Healthcare professionals should be aware of the interventions for promoting mental health and wellbeing at a population level and improving the physical health of people with mental health problems, which include national and local strategies, targets and multi-agency action on prevention of mental health problems and suicide, promotion of mental health, reduction of health inequalities and stigma and reducing the premature mortality of people with mental health problems.
Local authorities, NHS and other healthcare providers should:
- build prevention and health promotion into their day-to-day work
- take action to address wider determinants of mental health such as reduce poverty, violence, improve housing and employment
- develop integrated systems to identify people with long term conditions who may experience mental health problems
- provide accessible information and resources to support mental health and wellbeing within the community, including services to signpost to
- support the development, promotion and access of e-learning and training
- provide and promote healthier lifestyle choices within mental health settings including healthier food options, access to physical activities, and support to reduce and stop smoking
- provide accessible information and resources on physical health and wellbeing for people who experience mental health problems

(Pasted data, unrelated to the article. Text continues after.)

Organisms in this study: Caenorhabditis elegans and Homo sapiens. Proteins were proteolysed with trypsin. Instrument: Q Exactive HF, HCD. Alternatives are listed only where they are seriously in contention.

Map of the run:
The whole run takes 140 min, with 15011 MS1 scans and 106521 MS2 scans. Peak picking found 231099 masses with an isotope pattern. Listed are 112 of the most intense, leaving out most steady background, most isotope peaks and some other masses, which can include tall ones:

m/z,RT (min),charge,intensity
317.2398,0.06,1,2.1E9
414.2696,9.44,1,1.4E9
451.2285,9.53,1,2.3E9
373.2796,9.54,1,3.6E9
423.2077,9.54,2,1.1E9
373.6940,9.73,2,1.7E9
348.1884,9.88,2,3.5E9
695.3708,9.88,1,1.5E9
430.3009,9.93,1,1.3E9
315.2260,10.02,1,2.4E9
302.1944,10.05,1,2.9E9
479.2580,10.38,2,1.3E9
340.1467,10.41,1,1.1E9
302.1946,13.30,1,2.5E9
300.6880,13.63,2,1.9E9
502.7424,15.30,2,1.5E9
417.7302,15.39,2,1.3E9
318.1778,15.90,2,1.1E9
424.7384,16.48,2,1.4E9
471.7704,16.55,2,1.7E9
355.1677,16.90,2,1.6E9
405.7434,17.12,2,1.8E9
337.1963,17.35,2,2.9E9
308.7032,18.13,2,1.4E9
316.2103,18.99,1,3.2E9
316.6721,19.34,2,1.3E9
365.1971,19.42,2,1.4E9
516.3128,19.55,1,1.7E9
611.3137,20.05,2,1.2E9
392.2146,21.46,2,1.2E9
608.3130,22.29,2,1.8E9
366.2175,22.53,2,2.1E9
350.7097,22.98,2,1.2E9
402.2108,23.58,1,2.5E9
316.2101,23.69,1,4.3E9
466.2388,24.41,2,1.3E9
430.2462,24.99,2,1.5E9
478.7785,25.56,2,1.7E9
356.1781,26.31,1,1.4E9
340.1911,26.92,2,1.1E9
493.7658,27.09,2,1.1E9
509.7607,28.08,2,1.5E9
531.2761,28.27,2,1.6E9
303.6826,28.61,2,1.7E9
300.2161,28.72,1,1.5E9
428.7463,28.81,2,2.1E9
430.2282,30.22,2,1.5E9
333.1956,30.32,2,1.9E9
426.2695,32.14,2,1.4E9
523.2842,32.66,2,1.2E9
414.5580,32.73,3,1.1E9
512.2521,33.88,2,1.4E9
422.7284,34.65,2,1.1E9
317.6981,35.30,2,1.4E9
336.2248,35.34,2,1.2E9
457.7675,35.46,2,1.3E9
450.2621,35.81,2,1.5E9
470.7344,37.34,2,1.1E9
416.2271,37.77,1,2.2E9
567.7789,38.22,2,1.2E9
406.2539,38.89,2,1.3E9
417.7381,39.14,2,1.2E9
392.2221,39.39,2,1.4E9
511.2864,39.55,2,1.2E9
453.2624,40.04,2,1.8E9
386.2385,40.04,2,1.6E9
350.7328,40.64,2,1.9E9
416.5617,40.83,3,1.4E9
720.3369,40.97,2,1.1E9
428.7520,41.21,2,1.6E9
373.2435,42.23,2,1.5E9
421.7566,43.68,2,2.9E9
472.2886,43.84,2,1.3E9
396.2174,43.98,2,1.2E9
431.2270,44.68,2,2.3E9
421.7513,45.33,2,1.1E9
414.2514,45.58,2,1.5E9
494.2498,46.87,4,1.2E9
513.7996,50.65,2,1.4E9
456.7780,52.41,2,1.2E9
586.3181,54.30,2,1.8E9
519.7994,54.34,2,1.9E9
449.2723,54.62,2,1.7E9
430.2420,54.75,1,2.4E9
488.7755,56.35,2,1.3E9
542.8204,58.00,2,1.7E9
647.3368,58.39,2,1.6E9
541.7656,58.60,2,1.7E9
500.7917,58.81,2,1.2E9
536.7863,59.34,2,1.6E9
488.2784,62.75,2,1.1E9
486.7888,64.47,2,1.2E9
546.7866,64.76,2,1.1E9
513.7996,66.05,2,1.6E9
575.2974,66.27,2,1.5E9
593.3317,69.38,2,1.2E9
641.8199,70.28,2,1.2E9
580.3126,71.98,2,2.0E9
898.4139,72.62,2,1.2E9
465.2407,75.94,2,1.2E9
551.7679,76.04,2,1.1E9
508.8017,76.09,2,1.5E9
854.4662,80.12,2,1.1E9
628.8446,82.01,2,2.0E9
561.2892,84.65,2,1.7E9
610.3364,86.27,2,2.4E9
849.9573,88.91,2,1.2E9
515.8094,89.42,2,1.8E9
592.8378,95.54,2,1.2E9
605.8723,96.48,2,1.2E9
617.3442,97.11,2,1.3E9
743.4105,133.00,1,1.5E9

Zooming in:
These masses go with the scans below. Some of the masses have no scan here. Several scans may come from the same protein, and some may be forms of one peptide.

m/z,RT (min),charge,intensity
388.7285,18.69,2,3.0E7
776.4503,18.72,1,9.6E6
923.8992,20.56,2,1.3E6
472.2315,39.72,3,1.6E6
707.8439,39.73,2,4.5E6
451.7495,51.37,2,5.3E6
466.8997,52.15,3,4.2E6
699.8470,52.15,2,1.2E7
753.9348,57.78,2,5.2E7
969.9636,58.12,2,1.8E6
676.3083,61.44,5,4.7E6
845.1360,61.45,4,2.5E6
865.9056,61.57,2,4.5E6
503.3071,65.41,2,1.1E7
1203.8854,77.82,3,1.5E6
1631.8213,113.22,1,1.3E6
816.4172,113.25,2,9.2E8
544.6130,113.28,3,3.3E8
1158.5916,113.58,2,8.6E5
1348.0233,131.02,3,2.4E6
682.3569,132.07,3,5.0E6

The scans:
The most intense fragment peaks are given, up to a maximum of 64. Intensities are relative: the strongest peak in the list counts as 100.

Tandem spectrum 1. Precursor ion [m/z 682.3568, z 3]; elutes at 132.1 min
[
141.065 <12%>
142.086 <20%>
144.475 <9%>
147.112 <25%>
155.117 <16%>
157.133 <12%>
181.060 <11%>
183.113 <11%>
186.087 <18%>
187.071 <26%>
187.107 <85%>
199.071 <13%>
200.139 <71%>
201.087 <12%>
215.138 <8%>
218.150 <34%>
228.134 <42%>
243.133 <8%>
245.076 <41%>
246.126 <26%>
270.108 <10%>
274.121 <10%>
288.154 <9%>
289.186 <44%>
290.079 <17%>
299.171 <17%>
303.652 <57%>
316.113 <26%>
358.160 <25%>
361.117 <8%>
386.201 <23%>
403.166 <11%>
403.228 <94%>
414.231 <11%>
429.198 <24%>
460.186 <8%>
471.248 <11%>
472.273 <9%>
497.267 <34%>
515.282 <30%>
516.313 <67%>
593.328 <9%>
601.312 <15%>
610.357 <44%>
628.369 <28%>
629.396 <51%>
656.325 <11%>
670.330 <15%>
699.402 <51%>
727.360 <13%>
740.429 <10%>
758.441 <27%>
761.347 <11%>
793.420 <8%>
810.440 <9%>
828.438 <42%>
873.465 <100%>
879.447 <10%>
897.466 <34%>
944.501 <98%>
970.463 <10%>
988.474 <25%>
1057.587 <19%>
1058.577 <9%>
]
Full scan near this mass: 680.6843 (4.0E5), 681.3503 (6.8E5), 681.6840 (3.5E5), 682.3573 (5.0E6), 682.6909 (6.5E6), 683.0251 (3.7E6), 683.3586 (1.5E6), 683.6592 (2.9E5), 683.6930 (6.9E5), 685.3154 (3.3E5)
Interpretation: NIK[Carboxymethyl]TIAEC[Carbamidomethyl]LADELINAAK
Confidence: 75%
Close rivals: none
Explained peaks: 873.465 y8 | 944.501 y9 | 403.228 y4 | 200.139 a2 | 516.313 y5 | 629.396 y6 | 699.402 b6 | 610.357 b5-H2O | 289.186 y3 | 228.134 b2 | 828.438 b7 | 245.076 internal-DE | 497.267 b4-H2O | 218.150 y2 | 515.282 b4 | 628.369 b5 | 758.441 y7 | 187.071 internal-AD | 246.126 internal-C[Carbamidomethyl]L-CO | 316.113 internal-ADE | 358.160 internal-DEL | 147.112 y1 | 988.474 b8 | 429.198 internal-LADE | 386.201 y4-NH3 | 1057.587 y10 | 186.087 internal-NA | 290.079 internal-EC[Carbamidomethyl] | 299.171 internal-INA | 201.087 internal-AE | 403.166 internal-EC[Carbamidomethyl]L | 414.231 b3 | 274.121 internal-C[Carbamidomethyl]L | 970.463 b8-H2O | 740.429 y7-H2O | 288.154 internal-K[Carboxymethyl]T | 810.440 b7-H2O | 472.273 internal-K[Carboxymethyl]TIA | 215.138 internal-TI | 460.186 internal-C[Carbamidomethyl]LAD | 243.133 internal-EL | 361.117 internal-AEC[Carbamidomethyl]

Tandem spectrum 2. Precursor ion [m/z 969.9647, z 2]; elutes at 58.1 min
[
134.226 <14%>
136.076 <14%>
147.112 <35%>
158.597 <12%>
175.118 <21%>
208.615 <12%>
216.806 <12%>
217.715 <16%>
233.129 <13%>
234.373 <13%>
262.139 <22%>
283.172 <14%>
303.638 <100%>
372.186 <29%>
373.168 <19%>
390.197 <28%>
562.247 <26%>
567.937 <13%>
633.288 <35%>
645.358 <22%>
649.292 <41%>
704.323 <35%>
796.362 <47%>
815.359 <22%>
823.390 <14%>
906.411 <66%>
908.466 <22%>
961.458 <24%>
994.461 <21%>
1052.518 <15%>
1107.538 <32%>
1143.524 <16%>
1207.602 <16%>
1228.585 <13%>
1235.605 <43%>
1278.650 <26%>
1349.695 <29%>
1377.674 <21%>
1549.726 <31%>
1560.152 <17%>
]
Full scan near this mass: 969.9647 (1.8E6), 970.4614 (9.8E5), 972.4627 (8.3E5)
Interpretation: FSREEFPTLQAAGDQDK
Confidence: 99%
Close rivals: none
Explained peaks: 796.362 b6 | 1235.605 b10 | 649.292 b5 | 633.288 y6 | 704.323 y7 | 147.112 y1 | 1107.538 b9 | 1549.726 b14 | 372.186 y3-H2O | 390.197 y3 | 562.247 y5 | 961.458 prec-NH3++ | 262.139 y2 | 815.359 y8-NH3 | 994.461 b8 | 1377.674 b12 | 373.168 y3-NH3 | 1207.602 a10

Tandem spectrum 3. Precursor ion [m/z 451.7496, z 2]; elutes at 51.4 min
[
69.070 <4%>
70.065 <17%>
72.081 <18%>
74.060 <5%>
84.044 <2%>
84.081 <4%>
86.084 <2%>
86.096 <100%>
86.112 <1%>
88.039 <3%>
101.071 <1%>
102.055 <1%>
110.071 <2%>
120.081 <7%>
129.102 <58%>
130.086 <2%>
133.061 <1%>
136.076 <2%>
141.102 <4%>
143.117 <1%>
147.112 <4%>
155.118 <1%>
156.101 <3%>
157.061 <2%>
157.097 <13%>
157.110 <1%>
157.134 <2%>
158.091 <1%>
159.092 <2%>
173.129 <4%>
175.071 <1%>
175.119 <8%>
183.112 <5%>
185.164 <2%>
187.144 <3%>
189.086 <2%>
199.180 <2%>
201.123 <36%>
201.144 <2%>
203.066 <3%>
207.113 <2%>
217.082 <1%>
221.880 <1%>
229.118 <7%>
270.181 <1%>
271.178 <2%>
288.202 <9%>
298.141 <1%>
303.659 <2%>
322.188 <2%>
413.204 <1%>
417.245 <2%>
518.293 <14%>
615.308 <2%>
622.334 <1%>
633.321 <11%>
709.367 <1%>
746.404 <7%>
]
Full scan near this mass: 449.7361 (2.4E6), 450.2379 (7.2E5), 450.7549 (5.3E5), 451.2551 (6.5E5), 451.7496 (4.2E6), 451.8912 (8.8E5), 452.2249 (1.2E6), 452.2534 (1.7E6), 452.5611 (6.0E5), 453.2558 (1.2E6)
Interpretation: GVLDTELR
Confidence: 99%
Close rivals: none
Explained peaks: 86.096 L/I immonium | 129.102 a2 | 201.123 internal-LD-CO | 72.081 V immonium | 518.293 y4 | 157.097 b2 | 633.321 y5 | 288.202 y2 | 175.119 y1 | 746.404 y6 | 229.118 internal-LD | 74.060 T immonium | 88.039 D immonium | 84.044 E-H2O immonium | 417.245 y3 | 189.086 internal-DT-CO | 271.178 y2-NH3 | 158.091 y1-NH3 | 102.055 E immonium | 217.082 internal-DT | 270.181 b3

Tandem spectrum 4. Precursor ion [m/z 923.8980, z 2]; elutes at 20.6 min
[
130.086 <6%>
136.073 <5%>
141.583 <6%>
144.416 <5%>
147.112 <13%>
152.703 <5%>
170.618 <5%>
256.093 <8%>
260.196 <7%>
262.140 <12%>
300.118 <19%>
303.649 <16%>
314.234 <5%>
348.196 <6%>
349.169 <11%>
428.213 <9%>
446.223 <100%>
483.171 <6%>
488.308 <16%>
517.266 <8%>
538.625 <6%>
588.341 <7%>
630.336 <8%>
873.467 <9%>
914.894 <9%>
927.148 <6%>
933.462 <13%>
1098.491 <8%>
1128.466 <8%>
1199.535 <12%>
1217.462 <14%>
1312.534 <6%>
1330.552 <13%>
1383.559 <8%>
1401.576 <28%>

- be aware of services to signpost patients towards healthier lifestyles (local authorities often have a section of their website which provides information on what’s available locally, although mental health services may have to create service directories to enhance accessibility)
- work with relevant local services to improve housing and employment of people with mental health problems, and tackle stigma and discrimination and reduce overall health inequalities
Community level interventions may be based around a specific geographic locality or outside of hospitals environments. Healthcare professionals can promote mental health and wellbeing interventions by:
- working collaboratively with local authorities, primary, secondary and specialist services to achieve a truly whole person approach to care and prevention, including physical and mental health
- forging links with local services (including voluntary and community) and encouraging and supporting patients to link in with their local community health and wellbeing initiatives for example, that enhance social connections, reduce isolation, improve confidence and resilience